My neighbor Scott, his friend and I had lunch together one afternoon recently. Scott and I have daughters and his friend has two boys. Scott and I accused his friend of flirting with our waitress while she took our orders, speculating she might now spit in the “old men’s” tea before she served it to us. When he asked why we were bothered by his flirtations, Scott and I agreed that having daughters changed the way we looked at and thought about women.

He dared to ask, “Why?”

Scott summed it up beautifully. He said, “When you have a son you only worry about one penis. When you have a daughter, you worry about all the penises.”

One month ago Scott became the proud father of his second daddy’s girl. I’m thinking about buying him a large wooden spoon. Maybe two. I’m sure he’ll know what to do with them.

BTW, the photo is one I took of Scott, Reese and Rylee.

Well, I guess that’s enough for today. Thanks so much for visiting my blog. Now go out and hug somebody!

Friday, August 17, 2007

Little Things, Big Memories

I am searching for inspirational stories about father-daughter relationships, stories that share wisdom, teach moral and important life lessons, and give others insight into how to nurture and maintain a healthy, loving and fulfilling father-daughter relationship.

If you are a father or a daughter, I want to hear about your parent-child relationship experiences. For more information about submitting your story, please visit my website, www.gregoryelang.com, and click the red corner on the home page, just beneath the “Projects” tab.

Now on to today’s post…

“At one time I cut my own hair. I didn’t think highly of paying a stylist; my own clippers where good enough for me, and when I was away from home and found myself needing a haircut, any old barber would do. Meagan and Linley didn’t understand this about me; they both once agreed I had the hair-do of a weather man nearing an overdue retirement.

They, on the other hand, are always looking forward to their next hair appointment. They both have a zillion bottles of bath and body products, nearly all of which are designed for use with their hair. Both would willingly make the Pope late for Mass as they blocked the vestibule while standing in a mirror adjusting and readjusting a single stand of hair until it finally fell into its destined place.

The time and effort those two natural beauties put into trying to be even more beautiful was something I didn’t understand about them.”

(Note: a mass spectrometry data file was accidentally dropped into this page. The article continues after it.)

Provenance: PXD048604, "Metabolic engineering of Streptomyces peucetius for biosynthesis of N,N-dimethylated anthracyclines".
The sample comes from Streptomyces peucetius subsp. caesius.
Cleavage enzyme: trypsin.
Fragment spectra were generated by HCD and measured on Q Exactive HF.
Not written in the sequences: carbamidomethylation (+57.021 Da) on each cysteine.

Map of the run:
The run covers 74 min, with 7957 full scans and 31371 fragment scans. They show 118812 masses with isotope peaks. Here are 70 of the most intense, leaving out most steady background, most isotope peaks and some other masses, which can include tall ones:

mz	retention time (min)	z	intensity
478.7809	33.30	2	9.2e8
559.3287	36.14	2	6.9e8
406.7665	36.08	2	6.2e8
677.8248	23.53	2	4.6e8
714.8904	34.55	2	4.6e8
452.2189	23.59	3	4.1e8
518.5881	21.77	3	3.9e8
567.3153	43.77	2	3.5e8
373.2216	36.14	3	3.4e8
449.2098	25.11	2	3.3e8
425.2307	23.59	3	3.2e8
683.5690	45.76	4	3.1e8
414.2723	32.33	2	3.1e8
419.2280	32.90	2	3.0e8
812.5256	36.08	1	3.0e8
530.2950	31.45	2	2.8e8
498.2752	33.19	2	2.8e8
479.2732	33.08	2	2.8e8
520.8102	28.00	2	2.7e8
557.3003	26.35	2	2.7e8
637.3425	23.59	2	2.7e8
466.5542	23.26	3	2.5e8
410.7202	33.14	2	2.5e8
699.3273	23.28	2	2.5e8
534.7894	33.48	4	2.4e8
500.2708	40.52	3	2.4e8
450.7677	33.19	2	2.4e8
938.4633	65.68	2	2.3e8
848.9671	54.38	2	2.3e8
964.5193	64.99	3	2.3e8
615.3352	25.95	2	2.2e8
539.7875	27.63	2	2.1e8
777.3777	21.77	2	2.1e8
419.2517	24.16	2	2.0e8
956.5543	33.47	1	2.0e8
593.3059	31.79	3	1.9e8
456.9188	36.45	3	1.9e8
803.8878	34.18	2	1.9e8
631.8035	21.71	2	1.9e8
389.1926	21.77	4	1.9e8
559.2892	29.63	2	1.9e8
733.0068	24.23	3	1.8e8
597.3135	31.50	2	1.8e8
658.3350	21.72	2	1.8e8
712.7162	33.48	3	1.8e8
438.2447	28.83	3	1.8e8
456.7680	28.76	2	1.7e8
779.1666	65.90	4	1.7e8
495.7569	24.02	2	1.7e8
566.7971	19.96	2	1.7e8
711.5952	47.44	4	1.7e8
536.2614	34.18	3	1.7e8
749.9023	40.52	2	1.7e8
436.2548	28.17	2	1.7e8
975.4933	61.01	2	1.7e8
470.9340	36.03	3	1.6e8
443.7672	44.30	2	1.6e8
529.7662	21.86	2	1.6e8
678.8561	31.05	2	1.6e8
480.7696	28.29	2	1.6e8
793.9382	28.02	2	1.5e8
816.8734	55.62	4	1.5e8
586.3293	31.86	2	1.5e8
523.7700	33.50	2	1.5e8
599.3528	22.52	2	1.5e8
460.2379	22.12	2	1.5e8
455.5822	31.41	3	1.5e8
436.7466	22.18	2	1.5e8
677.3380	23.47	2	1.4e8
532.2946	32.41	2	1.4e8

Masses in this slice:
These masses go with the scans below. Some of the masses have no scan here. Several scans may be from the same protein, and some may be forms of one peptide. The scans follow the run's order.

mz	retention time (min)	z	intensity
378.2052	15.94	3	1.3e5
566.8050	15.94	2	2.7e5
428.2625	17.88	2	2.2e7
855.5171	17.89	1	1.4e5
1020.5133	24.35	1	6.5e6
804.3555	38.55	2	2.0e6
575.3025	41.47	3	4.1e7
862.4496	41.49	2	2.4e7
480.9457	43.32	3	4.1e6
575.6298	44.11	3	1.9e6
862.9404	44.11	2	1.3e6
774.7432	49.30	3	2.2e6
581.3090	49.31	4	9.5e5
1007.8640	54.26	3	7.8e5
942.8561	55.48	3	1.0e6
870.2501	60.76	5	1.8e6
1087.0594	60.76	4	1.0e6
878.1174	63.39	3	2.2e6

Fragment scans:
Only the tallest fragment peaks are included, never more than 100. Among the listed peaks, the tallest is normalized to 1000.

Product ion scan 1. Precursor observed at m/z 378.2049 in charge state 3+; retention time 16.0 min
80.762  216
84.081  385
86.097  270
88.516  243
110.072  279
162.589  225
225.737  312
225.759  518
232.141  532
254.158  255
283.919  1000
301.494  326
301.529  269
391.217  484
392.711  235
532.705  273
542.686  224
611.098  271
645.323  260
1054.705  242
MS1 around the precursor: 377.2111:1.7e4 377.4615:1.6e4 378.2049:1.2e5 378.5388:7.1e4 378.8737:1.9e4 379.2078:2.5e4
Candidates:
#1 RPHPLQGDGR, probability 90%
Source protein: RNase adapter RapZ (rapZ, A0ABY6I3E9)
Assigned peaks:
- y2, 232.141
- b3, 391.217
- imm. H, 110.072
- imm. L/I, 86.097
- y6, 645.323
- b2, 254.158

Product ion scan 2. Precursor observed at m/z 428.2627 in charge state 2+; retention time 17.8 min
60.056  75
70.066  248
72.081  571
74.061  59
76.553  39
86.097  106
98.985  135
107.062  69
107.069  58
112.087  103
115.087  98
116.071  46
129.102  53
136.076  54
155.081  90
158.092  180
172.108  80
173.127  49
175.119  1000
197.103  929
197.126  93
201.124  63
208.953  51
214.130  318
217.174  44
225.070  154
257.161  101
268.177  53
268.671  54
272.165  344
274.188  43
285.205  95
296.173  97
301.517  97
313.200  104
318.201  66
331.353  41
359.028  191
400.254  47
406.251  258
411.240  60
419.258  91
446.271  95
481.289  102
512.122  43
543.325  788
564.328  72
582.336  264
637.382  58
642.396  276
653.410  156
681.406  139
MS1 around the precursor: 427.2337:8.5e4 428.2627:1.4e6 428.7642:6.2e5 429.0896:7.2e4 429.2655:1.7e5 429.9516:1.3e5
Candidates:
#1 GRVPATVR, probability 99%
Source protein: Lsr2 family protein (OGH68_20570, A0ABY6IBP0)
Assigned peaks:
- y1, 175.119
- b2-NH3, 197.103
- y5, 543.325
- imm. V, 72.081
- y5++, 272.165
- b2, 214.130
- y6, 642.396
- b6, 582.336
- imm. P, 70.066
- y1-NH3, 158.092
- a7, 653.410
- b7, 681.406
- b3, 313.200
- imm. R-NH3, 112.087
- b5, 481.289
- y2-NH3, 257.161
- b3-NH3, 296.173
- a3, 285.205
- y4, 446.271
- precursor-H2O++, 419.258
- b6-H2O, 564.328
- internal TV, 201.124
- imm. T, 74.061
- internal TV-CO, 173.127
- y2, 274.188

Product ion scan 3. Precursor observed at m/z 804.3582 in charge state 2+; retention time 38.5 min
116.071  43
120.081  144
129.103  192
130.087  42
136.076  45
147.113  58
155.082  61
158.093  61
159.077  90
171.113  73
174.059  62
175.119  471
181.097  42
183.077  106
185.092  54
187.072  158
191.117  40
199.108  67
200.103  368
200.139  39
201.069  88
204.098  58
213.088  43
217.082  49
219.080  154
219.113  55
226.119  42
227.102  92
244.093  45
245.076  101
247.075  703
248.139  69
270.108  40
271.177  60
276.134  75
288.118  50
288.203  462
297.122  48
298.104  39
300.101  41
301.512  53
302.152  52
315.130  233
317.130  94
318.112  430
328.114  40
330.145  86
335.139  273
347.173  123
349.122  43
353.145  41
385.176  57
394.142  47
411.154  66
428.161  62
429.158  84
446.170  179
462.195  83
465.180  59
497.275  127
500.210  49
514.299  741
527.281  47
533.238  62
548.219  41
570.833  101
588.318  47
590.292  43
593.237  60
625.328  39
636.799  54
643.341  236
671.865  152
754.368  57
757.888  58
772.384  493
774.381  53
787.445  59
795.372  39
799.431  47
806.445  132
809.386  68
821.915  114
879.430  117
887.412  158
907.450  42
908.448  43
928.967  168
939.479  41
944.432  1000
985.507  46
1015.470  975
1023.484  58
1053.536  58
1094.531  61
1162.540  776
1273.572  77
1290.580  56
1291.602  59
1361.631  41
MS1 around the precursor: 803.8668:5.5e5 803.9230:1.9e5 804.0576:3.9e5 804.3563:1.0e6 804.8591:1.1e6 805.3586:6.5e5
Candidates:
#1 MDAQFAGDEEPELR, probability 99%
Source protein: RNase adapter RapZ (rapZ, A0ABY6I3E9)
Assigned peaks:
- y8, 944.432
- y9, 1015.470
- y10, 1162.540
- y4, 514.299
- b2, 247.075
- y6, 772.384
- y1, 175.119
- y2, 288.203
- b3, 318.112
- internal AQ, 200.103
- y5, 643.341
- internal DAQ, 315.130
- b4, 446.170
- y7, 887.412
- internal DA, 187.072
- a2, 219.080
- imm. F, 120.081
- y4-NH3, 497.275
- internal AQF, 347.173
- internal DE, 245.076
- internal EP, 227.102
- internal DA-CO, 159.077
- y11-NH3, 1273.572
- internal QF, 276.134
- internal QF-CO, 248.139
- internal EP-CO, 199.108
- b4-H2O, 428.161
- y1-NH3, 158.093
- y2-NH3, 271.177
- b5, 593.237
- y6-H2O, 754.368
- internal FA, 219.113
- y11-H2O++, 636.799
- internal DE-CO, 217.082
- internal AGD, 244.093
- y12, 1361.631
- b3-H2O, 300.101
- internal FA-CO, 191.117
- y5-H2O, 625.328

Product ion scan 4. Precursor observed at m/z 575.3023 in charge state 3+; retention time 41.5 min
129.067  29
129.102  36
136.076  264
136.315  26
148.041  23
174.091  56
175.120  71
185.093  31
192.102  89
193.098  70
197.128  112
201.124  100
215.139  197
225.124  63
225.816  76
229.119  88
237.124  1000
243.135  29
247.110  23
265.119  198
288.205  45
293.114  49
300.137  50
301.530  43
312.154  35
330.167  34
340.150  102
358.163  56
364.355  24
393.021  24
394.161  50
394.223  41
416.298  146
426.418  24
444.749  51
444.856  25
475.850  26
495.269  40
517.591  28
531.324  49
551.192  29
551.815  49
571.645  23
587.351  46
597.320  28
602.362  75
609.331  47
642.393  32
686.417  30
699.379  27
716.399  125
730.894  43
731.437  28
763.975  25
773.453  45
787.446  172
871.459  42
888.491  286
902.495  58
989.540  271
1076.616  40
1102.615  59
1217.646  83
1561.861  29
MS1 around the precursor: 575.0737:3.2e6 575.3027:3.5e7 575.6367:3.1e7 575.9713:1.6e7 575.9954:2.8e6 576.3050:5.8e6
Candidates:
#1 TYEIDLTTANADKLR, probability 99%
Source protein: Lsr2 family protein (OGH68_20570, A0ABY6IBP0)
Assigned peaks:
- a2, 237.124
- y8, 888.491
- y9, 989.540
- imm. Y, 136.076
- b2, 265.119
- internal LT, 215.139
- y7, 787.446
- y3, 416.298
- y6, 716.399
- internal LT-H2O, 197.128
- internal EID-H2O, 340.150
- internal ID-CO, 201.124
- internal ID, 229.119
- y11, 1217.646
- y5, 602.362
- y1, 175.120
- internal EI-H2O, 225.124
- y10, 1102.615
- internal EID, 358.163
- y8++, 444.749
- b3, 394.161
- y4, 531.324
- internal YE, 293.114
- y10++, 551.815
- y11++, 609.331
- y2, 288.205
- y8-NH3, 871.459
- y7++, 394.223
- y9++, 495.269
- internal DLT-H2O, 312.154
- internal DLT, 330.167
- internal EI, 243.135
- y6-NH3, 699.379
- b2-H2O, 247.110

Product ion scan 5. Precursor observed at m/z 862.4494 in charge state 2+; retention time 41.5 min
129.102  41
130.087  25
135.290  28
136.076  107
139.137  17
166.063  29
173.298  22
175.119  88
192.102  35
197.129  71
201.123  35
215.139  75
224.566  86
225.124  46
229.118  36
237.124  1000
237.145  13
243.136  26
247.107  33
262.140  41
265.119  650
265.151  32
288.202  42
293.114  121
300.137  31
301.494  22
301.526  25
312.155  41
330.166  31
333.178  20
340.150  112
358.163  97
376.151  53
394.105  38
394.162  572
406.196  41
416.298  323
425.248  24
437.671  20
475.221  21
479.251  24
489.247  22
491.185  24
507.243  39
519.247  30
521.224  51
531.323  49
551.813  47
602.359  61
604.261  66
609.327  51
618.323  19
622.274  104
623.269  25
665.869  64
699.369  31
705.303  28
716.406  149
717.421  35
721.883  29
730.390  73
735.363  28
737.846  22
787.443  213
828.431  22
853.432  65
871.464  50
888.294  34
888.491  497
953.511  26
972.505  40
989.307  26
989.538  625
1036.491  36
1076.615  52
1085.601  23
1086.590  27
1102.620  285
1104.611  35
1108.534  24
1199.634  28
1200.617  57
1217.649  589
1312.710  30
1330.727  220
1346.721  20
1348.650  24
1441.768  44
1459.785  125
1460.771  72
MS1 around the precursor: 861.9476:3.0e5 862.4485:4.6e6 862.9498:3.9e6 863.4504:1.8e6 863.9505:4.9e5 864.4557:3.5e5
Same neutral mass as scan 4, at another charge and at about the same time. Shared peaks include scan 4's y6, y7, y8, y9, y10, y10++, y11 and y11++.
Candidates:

and…

“One evening during a neighborhood picnic a fellow down the street told me he had recently waved at Meagan at a traffic light. After asking me how comfortable or nervous I am knowing that she is driving in Atlanta’s congested traffic, he told me of how he is beginning to let his seventeen-year-old daughter drive her car alone, but only when he can follow closely behind her in his own car so that he can keep an eye on her.

I remembered my mom’s comment about Meagan not being a little girl anymore. I turned to his daughter who was standing nearby and while making a scissor cutting motion with my fingers, I said, ‘It sounds like we need to cut through some apron strings.’

‘I think you’re going to need hedge clippers,’ she said.”

and…

“Jennifer didn’t understand at first but listened as best she could while licking vanilla icing from her fingers. Her dad said that everybody has their own personal rules, and one person cannot possibly follow everybody else’s rules. He said that she couldn’t be her own person by following rules her whole life and that it would do her some good to break a few now and then. He wanted his daughter to break one rule every day; that as long as breaking that rule doesn’t hurt anybody, it was okay.

After their talk, Dad and Jennifer sat by a window and talked about the planes that went by. They agreed that Mom shouldn’t know about the cupcake, since she was the one that really sent her to bed without dinner.”

Well, I guess that’s enough for today. Thanks so much for visiting my blog. Now go out and hug somebody!

Thursday, August 16, 2007

Daddy Stories

I am searching for inspirational stories about father-daughter relationships, stories that share wisdom, teach moral and important life lessons, and give others insight into how to nurture and maintain a healthy, loving and fulfilling father-daughter relationship.